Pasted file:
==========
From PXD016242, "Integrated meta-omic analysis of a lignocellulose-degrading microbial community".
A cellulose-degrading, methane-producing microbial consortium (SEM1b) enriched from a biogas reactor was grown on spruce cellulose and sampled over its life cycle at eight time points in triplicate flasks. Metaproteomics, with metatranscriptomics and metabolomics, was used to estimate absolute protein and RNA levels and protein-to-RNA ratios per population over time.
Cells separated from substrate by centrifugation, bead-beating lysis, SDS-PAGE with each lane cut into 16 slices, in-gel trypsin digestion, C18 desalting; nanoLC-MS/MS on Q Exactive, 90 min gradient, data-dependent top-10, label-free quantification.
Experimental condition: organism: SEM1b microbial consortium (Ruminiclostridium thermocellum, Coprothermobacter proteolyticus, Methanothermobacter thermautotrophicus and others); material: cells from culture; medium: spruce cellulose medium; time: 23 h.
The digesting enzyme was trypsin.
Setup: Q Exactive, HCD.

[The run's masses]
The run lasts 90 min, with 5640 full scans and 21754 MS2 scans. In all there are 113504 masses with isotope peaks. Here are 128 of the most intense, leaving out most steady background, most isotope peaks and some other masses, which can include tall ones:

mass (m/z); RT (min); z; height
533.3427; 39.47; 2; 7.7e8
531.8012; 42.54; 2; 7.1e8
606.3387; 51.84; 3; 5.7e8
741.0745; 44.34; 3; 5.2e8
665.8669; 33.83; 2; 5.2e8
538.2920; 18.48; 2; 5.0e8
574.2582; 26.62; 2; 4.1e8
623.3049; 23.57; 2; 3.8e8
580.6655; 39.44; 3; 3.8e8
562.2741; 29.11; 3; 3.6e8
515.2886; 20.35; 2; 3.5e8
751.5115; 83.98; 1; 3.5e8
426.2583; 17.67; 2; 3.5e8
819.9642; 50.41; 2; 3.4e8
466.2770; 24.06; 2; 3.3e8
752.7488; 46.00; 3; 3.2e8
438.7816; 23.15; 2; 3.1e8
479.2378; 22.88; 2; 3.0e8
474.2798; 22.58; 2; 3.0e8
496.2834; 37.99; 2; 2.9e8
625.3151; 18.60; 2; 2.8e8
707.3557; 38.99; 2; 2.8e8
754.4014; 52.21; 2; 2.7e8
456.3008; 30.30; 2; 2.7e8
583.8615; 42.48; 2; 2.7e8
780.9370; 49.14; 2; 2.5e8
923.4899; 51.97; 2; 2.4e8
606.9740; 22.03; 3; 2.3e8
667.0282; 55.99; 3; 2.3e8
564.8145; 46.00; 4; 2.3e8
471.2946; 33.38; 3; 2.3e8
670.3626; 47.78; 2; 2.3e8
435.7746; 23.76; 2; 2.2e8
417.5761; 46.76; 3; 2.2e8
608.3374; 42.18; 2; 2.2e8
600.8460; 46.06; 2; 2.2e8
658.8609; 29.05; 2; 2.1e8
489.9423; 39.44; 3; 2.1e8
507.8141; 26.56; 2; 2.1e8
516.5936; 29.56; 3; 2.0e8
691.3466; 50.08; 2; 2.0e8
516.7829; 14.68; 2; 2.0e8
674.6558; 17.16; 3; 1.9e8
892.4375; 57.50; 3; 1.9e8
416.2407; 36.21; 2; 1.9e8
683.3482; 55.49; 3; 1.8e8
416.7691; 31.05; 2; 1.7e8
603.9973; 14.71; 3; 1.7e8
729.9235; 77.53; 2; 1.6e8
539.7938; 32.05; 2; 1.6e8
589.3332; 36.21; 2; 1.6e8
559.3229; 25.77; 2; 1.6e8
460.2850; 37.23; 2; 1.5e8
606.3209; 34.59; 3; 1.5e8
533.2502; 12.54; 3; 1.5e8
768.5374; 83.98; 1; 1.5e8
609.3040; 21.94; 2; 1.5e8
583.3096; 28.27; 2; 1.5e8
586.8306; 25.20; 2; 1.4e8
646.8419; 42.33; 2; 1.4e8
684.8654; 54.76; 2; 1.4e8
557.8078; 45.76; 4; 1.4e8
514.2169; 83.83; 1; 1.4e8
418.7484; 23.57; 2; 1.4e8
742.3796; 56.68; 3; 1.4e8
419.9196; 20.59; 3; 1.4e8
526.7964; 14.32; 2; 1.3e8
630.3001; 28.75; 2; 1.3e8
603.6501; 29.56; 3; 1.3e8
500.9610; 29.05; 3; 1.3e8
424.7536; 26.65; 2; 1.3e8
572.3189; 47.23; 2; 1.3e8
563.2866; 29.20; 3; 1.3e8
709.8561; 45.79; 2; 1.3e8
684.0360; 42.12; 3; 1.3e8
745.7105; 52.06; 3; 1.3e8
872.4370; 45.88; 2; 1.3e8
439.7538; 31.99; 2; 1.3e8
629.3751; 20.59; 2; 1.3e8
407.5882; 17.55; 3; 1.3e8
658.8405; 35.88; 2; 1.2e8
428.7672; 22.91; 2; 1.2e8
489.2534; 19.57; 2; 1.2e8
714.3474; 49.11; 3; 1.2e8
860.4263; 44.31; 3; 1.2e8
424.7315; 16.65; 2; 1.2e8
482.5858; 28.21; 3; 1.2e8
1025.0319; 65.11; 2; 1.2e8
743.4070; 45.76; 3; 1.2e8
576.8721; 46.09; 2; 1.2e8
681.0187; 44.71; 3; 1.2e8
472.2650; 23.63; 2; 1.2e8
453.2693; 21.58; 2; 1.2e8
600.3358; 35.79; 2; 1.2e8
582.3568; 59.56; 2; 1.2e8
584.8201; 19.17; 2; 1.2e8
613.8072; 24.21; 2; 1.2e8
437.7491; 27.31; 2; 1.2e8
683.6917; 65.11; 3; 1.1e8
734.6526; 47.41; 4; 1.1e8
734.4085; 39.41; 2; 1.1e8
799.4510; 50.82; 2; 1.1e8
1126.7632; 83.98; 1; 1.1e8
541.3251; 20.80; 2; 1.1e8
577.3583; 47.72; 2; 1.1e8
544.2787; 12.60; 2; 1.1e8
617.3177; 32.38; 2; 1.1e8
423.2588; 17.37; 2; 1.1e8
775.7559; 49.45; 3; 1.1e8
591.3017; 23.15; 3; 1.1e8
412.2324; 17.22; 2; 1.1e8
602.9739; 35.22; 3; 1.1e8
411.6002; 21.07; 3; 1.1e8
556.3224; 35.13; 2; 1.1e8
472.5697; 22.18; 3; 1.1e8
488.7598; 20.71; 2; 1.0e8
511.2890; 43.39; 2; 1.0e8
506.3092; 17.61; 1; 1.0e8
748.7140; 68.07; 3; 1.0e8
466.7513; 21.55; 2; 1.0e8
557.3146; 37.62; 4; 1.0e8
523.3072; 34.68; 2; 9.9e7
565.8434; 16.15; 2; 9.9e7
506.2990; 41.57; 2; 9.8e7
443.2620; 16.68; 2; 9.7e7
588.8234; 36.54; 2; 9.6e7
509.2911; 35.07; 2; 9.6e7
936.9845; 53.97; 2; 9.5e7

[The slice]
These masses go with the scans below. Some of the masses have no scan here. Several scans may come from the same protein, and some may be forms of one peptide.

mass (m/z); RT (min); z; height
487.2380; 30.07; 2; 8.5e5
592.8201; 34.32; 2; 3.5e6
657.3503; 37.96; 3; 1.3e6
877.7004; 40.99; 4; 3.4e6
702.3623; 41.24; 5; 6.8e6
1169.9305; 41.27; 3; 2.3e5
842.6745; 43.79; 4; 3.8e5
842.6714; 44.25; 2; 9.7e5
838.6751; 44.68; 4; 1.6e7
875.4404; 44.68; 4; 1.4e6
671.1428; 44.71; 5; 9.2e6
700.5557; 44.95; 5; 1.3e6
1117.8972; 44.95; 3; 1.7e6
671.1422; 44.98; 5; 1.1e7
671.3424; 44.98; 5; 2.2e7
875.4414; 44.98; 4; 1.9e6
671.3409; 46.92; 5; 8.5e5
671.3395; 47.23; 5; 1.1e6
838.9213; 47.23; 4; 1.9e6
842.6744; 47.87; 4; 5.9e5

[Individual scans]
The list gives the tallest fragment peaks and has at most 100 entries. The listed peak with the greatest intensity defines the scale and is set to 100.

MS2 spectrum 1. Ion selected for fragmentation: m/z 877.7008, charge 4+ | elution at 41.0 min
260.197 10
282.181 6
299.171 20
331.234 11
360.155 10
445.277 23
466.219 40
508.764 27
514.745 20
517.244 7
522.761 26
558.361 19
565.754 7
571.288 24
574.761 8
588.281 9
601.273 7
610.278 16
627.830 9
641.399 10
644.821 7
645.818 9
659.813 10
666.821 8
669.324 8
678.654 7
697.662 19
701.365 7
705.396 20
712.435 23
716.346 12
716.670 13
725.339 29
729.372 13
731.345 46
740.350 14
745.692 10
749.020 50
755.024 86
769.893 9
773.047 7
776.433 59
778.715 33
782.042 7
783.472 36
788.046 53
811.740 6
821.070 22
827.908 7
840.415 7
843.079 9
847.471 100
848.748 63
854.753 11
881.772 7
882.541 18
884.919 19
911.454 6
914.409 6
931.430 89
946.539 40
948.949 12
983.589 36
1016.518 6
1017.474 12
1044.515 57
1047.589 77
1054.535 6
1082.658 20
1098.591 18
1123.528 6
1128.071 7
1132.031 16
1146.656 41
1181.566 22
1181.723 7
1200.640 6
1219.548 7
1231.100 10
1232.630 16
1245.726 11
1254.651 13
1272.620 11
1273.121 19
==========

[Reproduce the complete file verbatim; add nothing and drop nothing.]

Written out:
From PXD016242, "Integrated meta-omic analysis of a lignocellulose-degrading microbial community".
A cellulose-degrading, methane-producing microbial consortium (SEM1b) enriched from a biogas reactor was grown on spruce cellulose and sampled over its life cycle at eight time points in triplicate flasks. Metaproteomics, with metatranscriptomics and metabolomics, was used to estimate absolute protein and RNA levels and protein-to-RNA ratios per population over time.
Cells separated from substrate by centrifugation, bead-beating lysis, SDS-PAGE with each lane cut into 16 slices, in-gel trypsin digestion, C18 desalting; nanoLC-MS/MS on Q Exactive, 90 min gradient, data-dependent top-10, label-free quantification.
Experimental condition: organism: SEM1b microbial consortium (Ruminiclostridium thermocellum, Coprothermobacter proteolyticus, Methanothermobacter thermautotrophicus and others); material: cells from culture; medium: spruce cellulose medium; time: 23 h.
The digesting enzyme was trypsin.
Setup: Q Exactive, HCD.

[The run's masses]
The run lasts 90 min, with 5640 full scans and 21754 MS2 scans. In all there are 113504 masses with isotope peaks. Here are 128 of the most intense, leaving out most steady background, most isotope peaks and some other masses, which can include tall ones:

mass (m/z); RT (min); z; height
533.3427; 39.47; 2; 7.7e8
531.8012; 42.54; 2; 7.1e8
606.3387; 51.84; 3; 5.7e8
741.0745; 44.34; 3; 5.2e8
665.8669; 33.83; 2; 5.2e8
538.2920; 18.48; 2; 5.0e8
574.2582; 26.62; 2; 4.1e8
623.3049; 23.57; 2; 3.8e8
580.6655; 39.44; 3; 3.8e8
562.2741; 29.11; 3; 3.6e8
515.2886; 20.35; 2; 3.5e8
751.5115; 83.98; 1; 3.5e8
426.2583; 17.67; 2; 3.5e8
819.9642; 50.41; 2; 3.4e8
466.2770; 24.06; 2; 3.3e8
752.7488; 46.00; 3; 3.2e8
438.7816; 23.15; 2; 3.1e8
479.2378; 22.88; 2; 3.0e8
474.2798; 22.58; 2; 3.0e8
496.2834; 37.99; 2; 2.9e8
625.3151; 18.60; 2; 2.8e8
707.3557; 38.99; 2; 2.8e8
754.4014; 52.21; 2; 2.7e8
456.3008; 30.30; 2; 2.7e8
583.8615; 42.48; 2; 2.7e8
780.9370; 49.14; 2; 2.5e8
923.4899; 51.97; 2; 2.4e8
606.9740; 22.03; 3; 2.3e8
667.0282; 55.99; 3; 2.3e8
564.8145; 46.00; 4; 2.3e8
471.2946; 33.38; 3; 2.3e8
670.3626; 47.78; 2; 2.3e8
435.7746; 23.76; 2; 2.2e8
417.5761; 46.76; 3; 2.2e8
608.3374; 42.18; 2; 2.2e8
600.8460; 46.06; 2; 2.2e8
658.8609; 29.05; 2; 2.1e8
489.9423; 39.44; 3; 2.1e8
507.8141; 26.56; 2; 2.1e8
516.5936; 29.56; 3; 2.0e8
691.3466; 50.08; 2; 2.0e8
516.7829; 14.68; 2; 2.0e8
674.6558; 17.16; 3; 1.9e8
892.4375; 57.50; 3; 1.9e8
416.2407; 36.21; 2; 1.9e8
683.3482; 55.49; 3; 1.8e8
416.7691; 31.05; 2; 1.7e8
603.9973; 14.71; 3; 1.7e8
729.9235; 77.53; 2; 1.6e8
539.7938; 32.05; 2; 1.6e8
589.3332; 36.21; 2; 1.6e8
559.3229; 25.77; 2; 1.6e8
460.2850; 37.23; 2; 1.5e8
606.3209; 34.59; 3; 1.5e8
533.2502; 12.54; 3; 1.5e8
768.5374; 83.98; 1; 1.5e8
609.3040; 21.94; 2; 1.5e8
583.3096; 28.27; 2; 1.5e8
586.8306; 25.20; 2; 1.4e8
646.8419; 42.33; 2; 1.4e8
684.8654; 54.76; 2; 1.4e8
557.8078; 45.76; 4; 1.4e8
514.2169; 83.83; 1; 1.4e8
418.7484; 23.57; 2; 1.4e8
742.3796; 56.68; 3; 1.4e8
419.9196; 20.59; 3; 1.4e8
526.7964; 14.32; 2; 1.3e8
630.3001; 28.75; 2; 1.3e8
603.6501; 29.56; 3; 1.3e8
500.9610; 29.05; 3; 1.3e8
424.7536; 26.65; 2; 1.3e8
572.3189; 47.23; 2; 1.3e8
563.2866; 29.20; 3; 1.3e8
709.8561; 45.79; 2; 1.3e8
684.0360; 42.12; 3; 1.3e8
745.7105; 52.06; 3; 1.3e8
872.4370; 45.88; 2; 1.3e8
439.7538; 31.99; 2; 1.3e8
629.3751; 20.59; 2; 1.3e8
407.5882; 17.55; 3; 1.3e8
658.8405; 35.88; 2; 1.2e8
428.7672; 22.91; 2; 1.2e8
489.2534; 19.57; 2; 1.2e8
714.3474; 49.11; 3; 1.2e8
860.4263; 44.31; 3; 1.2e8
424.7315; 16.65; 2; 1.2e8
482.5858; 28.21; 3; 1.2e8
1025.0319; 65.11; 2; 1.2e8
743.4070; 45.76; 3; 1.2e8
576.8721; 46.09; 2; 1.2e8
681.0187; 44.71; 3; 1.2e8
472.2650; 23.63; 2; 1.2e8
453.2693; 21.58; 2; 1.2e8
600.3358; 35.79; 2; 1.2e8
582.3568; 59.56; 2; 1.2e8
584.8201; 19.17; 2; 1.2e8
613.8072; 24.21; 2; 1.2e8
437.7491; 27.31; 2; 1.2e8
683.6917; 65.11; 3; 1.1e8
734.6526; 47.41; 4; 1.1e8
734.4085; 39.41; 2; 1.1e8
799.4510; 50.82; 2; 1.1e8
1126.7632; 83.98; 1; 1.1e8
541.3251; 20.80; 2; 1.1e8
577.3583; 47.72; 2; 1.1e8
544.2787; 12.60; 2; 1.1e8
617.3177; 32.38; 2; 1.1e8
423.2588; 17.37; 2; 1.1e8
775.7559; 49.45; 3; 1.1e8
591.3017; 23.15; 3; 1.1e8
412.2324; 17.22; 2; 1.1e8
602.9739; 35.22; 3; 1.1e8
411.6002; 21.07; 3; 1.1e8
556.3224; 35.13; 2; 1.1e8
472.5697; 22.18; 3; 1.1e8
488.7598; 20.71; 2; 1.0e8
511.2890; 43.39; 2; 1.0e8
506.3092; 17.61; 1; 1.0e8
748.7140; 68.07; 3; 1.0e8
466.7513; 21.55; 2; 1.0e8
557.3146; 37.62; 4; 1.0e8
523.3072; 34.68; 2; 9.9e7
565.8434; 16.15; 2; 9.9e7
506.2990; 41.57; 2; 9.8e7
443.2620; 16.68; 2; 9.7e7
588.8234; 36.54; 2; 9.6e7
509.2911; 35.07; 2; 9.6e7
936.9845; 53.97; 2; 9.5e7

[The slice]
These masses go with the scans below. Some of the masses have no scan here. Several scans may come from the same protein, and some may be forms of one peptide.

mass (m/z); RT (min); z; height
487.2380; 30.07; 2; 8.5e5
592.8201; 34.32; 2; 3.5e6
657.3503; 37.96; 3; 1.3e6
877.7004; 40.99; 4; 3.4e6
702.3623; 41.24; 5; 6.8e6
1169.9305; 41.27; 3; 2.3e5
842.6745; 43.79; 4; 3.8e5
842.6714; 44.25; 2; 9.7e5
838.6751; 44.68; 4; 1.6e7
875.4404; 44.68; 4; 1.4e6
671.1428; 44.71; 5; 9.2e6
700.5557; 44.95; 5; 1.3e6
1117.8972; 44.95; 3; 1.7e6
671.1422; 44.98; 5; 1.1e7
671.3424; 44.98; 5; 2.2e7
875.4414; 44.98; 4; 1.9e6
671.3409; 46.92; 5; 8.5e5
671.3395; 47.23; 5; 1.1e6
838.9213; 47.23; 4; 1.9e6
842.6744; 47.87; 4; 5.9e5

[Individual scans]
The list gives the tallest fragment peaks and has at most 100 entries. The listed peak with the greatest intensity defines the scale and is set to 100.

MS2 spectrum 1. Ion selected for fragmentation: m/z 877.7008, charge 4+ | elution at 41.0 min
260.197 10
282.181 6
299.171 20
331.234 11
360.155 10
445.277 23
466.219 40
508.764 27
514.745 20
517.244 7
522.761 26
558.361 19
565.754 7
571.288 24
574.761 8
588.281 9
601.273 7
610.278 16
627.830 9
641.399 10
644.821 7
645.818 9
659.813 10
666.821 8
669.324 8
678.654 7
697.662 19
701.365 7
705.396 20
712.435 23
716.346 12
716.670 13
725.339 29
729.372 13
731.345 46
740.350 14
745.692 10
749.020 50
755.024 86
769.893 9
773.047 7
776.433 59
778.715 33
782.042 7
783.472 36
788.046 53
811.740 6
821.070 22
827.908 7
840.415 7
843.079 9
847.471 100
848.748 63
854.753 11
881.772 7
882.541 18
884.919 19
911.454 6
914.409 6
931.430 89
946.539 40
948.949 12
983.589 36
1016.518 6
1017.474 12
1044.515 57
1047.589 77
1054.535 6
1082.658 20
1098.591 18
1123.528 6
1128.071 7
1132.031 16
1146.656 41
1181.566 22
1181.723 7
1200.640 6
1219.548 7
1231.100 10
1232.630 16
1245.726 11
1254.651 13
1272.620 11
1273.121 19